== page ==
From the Philippine Daily Inquirer (Sep 30): Big number of loose guns a problem–MILF
AFP file photo
Aside from the weapons of more than 10,000 fighters, a huge challenge to the normalization process is the presence of tens of thousands of loose firearms in the areas covered by the new Bangsamoro entity.
Gadzhali Jaafar, MILF vice chair for political affairs, admitted that even among the ranks of the Bangsamoro Islamic Armed Forces (BIAF), the MILF’s armed wing, there were firearms that were not issued by the organization.
“There were some who had firearms who lent them to their relatives who were fighting for us,” Jaafar said.
A military source earlier said that some of the firearms of the MILF fighters had come from private armed groups and political families in the Muslim region which would further complicate the decommissioning process.
If these firearms are not surrendered, they may be used in criminal activities or sold to other armed groups, the source said.
Jaafar said the MILF had already addressed the issue of the loose firearms in the process of normalization but refused to divulge details.
“We do not want to go ahead of what the independent decommissioning body is planning. But we have already talked about our recommendations,” Jaafar said.
In the Annex on Normalization in the peace accord signed between the national government and the MILF, both groups will assess the plan for the disbanding of private armies.
It is not yet clear if it would be a military-led law enforcement operation or a joint operation with the MILF, but both parties agreed the disbanding of private armed groups will use “diverse and appropriate approaches.”
As the panels meet in Kuala Lumpur to discuss the disarmament process, the MILF ensured that all its fighters and supporters would strictly observe the gradual decommissioning of forces.
The MILF, however, repeatedly refused to make public the numbers of its firearms and other armaments, asserting that this was tactical information that would only be divulged at the right time.
As agreed upon under the Annex on Normalization, the decommissioning is defined as a process that includes activities aimed at ensuring a smooth transition for MILF fighters to productive civilian life.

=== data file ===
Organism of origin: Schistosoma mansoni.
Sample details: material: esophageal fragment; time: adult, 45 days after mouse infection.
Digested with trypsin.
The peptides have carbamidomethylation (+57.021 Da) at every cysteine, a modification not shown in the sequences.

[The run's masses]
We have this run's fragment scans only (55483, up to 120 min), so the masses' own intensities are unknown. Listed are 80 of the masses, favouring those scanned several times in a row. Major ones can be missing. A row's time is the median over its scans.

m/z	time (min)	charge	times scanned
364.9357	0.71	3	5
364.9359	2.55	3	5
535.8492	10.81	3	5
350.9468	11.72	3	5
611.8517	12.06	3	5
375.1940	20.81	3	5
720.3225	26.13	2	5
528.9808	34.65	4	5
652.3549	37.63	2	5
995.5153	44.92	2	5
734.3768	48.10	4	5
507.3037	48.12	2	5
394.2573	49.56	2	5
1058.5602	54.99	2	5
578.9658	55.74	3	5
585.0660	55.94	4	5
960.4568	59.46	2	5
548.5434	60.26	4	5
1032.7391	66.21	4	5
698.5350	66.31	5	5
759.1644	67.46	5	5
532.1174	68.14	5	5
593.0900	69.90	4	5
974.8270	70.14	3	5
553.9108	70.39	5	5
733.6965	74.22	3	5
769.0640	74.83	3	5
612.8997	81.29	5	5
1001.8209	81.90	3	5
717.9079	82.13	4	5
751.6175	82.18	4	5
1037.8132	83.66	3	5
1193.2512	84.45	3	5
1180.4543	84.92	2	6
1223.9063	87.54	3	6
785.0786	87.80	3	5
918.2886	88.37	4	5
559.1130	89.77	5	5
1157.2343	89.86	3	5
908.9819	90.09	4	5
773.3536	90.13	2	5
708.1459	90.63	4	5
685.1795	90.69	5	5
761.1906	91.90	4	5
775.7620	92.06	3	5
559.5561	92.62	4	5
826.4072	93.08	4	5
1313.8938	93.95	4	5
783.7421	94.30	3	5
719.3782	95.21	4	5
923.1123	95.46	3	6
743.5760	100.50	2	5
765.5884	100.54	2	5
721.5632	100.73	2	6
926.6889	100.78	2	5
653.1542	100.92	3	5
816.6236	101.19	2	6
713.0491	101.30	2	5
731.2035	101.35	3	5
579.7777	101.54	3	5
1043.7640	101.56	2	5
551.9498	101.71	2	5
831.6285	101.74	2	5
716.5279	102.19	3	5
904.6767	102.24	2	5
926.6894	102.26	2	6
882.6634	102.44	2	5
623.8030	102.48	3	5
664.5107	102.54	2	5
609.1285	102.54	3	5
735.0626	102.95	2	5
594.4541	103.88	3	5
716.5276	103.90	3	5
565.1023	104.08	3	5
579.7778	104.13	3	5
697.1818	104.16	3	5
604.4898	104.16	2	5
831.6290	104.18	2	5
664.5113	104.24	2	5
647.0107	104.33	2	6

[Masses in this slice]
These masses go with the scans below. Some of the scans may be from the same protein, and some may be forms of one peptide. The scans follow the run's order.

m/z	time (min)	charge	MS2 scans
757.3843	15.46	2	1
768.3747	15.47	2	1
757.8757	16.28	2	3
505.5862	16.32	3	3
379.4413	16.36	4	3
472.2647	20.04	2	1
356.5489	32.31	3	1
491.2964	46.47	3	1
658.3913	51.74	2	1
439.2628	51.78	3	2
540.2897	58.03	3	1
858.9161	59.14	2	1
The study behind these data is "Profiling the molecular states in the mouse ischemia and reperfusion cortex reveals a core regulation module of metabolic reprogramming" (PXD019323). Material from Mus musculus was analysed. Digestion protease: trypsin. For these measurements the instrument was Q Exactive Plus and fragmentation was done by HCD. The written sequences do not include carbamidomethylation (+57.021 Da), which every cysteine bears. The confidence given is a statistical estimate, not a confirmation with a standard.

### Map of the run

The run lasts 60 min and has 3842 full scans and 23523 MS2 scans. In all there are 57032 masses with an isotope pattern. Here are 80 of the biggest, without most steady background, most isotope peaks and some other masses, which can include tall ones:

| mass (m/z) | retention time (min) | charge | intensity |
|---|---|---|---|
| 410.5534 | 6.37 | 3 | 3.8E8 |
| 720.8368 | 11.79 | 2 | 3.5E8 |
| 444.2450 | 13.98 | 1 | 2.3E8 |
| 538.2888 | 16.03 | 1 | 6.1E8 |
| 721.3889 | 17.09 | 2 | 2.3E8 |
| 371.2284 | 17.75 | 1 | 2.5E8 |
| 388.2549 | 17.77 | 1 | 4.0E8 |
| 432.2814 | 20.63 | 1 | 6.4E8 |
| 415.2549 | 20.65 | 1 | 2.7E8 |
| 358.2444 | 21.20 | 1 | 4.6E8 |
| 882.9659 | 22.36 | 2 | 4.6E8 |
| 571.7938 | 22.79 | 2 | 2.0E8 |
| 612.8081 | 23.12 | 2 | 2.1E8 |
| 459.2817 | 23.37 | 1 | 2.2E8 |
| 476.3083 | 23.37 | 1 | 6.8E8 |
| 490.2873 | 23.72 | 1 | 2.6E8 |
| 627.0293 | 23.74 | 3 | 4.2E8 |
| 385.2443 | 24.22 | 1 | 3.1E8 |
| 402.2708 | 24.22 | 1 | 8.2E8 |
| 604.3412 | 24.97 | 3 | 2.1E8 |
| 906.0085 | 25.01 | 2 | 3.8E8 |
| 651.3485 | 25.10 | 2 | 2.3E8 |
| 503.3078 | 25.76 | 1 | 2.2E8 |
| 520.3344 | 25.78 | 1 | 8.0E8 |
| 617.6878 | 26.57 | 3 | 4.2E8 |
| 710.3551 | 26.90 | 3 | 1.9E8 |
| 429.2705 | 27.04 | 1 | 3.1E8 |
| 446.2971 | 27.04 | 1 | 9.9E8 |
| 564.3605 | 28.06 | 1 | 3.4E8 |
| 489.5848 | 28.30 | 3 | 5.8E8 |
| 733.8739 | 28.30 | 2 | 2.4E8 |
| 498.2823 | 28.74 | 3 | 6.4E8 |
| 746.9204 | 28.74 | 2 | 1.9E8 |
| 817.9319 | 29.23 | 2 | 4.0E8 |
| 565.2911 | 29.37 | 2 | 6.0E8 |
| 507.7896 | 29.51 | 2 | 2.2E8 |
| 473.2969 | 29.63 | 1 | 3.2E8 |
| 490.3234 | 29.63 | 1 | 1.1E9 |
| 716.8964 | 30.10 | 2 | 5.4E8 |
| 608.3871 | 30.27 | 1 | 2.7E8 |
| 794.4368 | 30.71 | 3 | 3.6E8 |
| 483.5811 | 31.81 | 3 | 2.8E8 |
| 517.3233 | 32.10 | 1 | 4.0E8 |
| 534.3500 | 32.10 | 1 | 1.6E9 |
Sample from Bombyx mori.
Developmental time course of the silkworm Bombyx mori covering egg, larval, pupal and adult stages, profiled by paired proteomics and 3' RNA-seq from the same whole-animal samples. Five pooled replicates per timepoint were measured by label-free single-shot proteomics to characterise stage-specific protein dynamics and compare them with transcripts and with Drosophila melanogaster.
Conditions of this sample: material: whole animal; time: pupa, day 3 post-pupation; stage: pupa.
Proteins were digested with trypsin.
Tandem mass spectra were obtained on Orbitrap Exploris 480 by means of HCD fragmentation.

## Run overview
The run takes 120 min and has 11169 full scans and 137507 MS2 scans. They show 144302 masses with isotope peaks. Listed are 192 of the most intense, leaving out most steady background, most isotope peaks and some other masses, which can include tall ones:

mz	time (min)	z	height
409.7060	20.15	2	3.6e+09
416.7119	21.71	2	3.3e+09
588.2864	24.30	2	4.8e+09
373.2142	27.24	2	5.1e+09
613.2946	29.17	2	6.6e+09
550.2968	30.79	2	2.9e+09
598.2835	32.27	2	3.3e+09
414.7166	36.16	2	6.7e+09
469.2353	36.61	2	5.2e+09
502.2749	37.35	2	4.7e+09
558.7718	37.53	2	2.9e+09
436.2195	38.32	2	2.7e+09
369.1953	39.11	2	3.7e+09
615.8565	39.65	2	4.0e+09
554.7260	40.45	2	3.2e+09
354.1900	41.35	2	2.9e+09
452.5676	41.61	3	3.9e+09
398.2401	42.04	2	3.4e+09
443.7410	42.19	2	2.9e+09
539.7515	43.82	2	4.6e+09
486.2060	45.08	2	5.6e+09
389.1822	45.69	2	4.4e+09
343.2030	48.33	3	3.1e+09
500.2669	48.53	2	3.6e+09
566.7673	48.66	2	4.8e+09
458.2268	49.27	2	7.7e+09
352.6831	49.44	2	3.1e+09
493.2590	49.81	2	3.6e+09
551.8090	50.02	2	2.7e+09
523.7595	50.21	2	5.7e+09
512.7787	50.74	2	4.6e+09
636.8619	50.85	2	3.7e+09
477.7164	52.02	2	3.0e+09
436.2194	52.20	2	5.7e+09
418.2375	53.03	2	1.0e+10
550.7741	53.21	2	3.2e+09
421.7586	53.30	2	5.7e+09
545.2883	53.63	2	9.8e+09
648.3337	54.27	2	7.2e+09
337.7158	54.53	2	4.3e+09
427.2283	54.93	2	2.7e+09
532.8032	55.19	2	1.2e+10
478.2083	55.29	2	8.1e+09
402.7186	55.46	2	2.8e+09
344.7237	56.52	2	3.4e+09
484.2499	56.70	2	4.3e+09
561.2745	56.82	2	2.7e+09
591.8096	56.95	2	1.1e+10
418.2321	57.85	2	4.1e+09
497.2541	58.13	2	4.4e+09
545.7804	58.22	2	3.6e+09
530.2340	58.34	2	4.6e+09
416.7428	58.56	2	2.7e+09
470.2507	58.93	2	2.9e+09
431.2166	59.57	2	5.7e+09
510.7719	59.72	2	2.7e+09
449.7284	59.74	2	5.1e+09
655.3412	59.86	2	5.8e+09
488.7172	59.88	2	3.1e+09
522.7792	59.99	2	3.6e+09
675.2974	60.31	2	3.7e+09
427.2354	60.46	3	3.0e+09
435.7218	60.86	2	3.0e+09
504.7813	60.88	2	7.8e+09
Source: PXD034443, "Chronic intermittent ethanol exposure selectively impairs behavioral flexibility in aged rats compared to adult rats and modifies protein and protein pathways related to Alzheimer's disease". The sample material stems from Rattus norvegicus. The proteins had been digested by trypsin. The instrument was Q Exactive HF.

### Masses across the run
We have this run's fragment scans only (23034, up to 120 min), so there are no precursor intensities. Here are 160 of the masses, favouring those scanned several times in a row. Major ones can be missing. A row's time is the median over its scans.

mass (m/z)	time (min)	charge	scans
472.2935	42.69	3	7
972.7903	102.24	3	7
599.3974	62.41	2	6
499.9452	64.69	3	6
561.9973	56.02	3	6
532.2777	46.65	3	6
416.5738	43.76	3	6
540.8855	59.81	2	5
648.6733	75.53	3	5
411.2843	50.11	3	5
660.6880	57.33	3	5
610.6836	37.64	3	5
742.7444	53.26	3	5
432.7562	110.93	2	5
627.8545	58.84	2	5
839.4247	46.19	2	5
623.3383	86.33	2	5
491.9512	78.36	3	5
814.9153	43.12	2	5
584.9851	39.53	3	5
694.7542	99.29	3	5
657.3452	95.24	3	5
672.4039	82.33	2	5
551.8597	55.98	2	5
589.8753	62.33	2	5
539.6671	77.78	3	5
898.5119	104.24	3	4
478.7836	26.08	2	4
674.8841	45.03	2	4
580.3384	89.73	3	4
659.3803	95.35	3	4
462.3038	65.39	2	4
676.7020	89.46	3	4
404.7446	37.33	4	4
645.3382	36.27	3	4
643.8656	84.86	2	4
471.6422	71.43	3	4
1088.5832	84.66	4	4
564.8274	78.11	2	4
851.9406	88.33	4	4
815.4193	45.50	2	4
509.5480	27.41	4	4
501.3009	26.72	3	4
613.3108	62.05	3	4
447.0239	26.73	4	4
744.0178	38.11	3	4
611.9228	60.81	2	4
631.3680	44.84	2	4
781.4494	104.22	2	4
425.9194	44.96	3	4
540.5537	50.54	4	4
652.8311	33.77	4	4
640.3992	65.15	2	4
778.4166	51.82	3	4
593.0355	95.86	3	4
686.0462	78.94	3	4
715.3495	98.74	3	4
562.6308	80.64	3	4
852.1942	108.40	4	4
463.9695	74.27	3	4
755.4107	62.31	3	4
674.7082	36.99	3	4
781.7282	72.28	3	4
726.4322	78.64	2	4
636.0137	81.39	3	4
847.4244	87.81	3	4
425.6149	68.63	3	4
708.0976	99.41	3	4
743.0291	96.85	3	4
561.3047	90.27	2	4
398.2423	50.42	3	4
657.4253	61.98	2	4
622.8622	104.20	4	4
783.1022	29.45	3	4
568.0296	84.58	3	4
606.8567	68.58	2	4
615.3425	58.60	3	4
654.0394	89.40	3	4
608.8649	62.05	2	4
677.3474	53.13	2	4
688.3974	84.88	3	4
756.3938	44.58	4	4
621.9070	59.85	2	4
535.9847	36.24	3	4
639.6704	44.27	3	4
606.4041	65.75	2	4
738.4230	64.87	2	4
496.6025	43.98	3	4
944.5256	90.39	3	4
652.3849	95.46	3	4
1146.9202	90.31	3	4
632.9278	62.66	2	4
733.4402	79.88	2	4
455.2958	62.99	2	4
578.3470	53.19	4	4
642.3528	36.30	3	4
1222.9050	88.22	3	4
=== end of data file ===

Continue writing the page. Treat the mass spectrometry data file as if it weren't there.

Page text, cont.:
To attain normalization and productivity, a comprehensive needs assessment will be conducted for the rebels and their communities as the basis for the crafting of comprehensive socioeconomic development programs.
An Independent Decommissioning Body composed of Brunei, Norway and Turkey will provide the experts needed for the decommissioning body.
The body is tasked with conducting inventory, verification and validation of BIAF members, weapons and arms, and to develop and implement the schedule for decommissioning.
The most meticulous and critical job of the body is the planning of the design and implementation of techniques and technologies for weapons collection, transport and storage. A joint mines detection and clearing operation will be conducted by the government and MILF in conflict areas to ensure the safety of civilians.
But for now, the most important thing to be settled, Jaafar said, is the immediate passage of the Bangsamoro Basic Law so the normalization process could proceed full steam.
“Without the BBL there will be no Bangsamoro government, and without the Bangsamoro government there will be no decommissioning,” Jaafar said.
Barangay Sumbakil is one of the ten priority sites selected by the MILF for the Sajahatra Bangsamoro interventions. The delivery and turn-over of the farm supplies were the result of a Community Livelihood Needs Assessment Plan (CLNAP) undertaken by twenty-five community volunteers (CV’s).
The Department of Agriculture Region XII delivered 100 sacks of Certified Palay Seeds, 50 sacks of OPV Corn Seeds, certificate of turnover for 5 heads of Carabaos or water buffalo, certificate of turnover for 1 unit of power tiller, certificate of turnover for 1 unit of corn sheller and certificate of turnover for 1 unit for rice thresher.
The Department of Social and Development Welfare (DSWD-XII) paid 43 cash-for-work workers from the Municipality of Polomolok, South Cotabato and 203 cash-for-work workers from Municipality of Banga, South Cotabato.
The program launching and turnover were witnessed by more than 300 community residents. Luisito Muntalbo, OPAPP Assistant Secretary graced the occasion and witnessed the turnover and delivery of goods by DA XII.
He said: -“Sa kapayapaan lamang po natin patuloy at siguradong makakamit ang ating mga pangarap para sa ating sarili, sa ating anak at sa ating mga pamilya… At sana ang lahat po ng ating pamimigay ay maipagpapatuloy”.
Based on the facial expressions of the residents, the Sajahatra Bangsamoro can conclude that it has initially performed its mandate for the Bangasamoro community in that part of South Cotabato, which is predominantly populated by settlers.
Happy and fortunate for the farm supplies given to them, they are hoping for the dawn of sustainable peace and progress in Mindanao.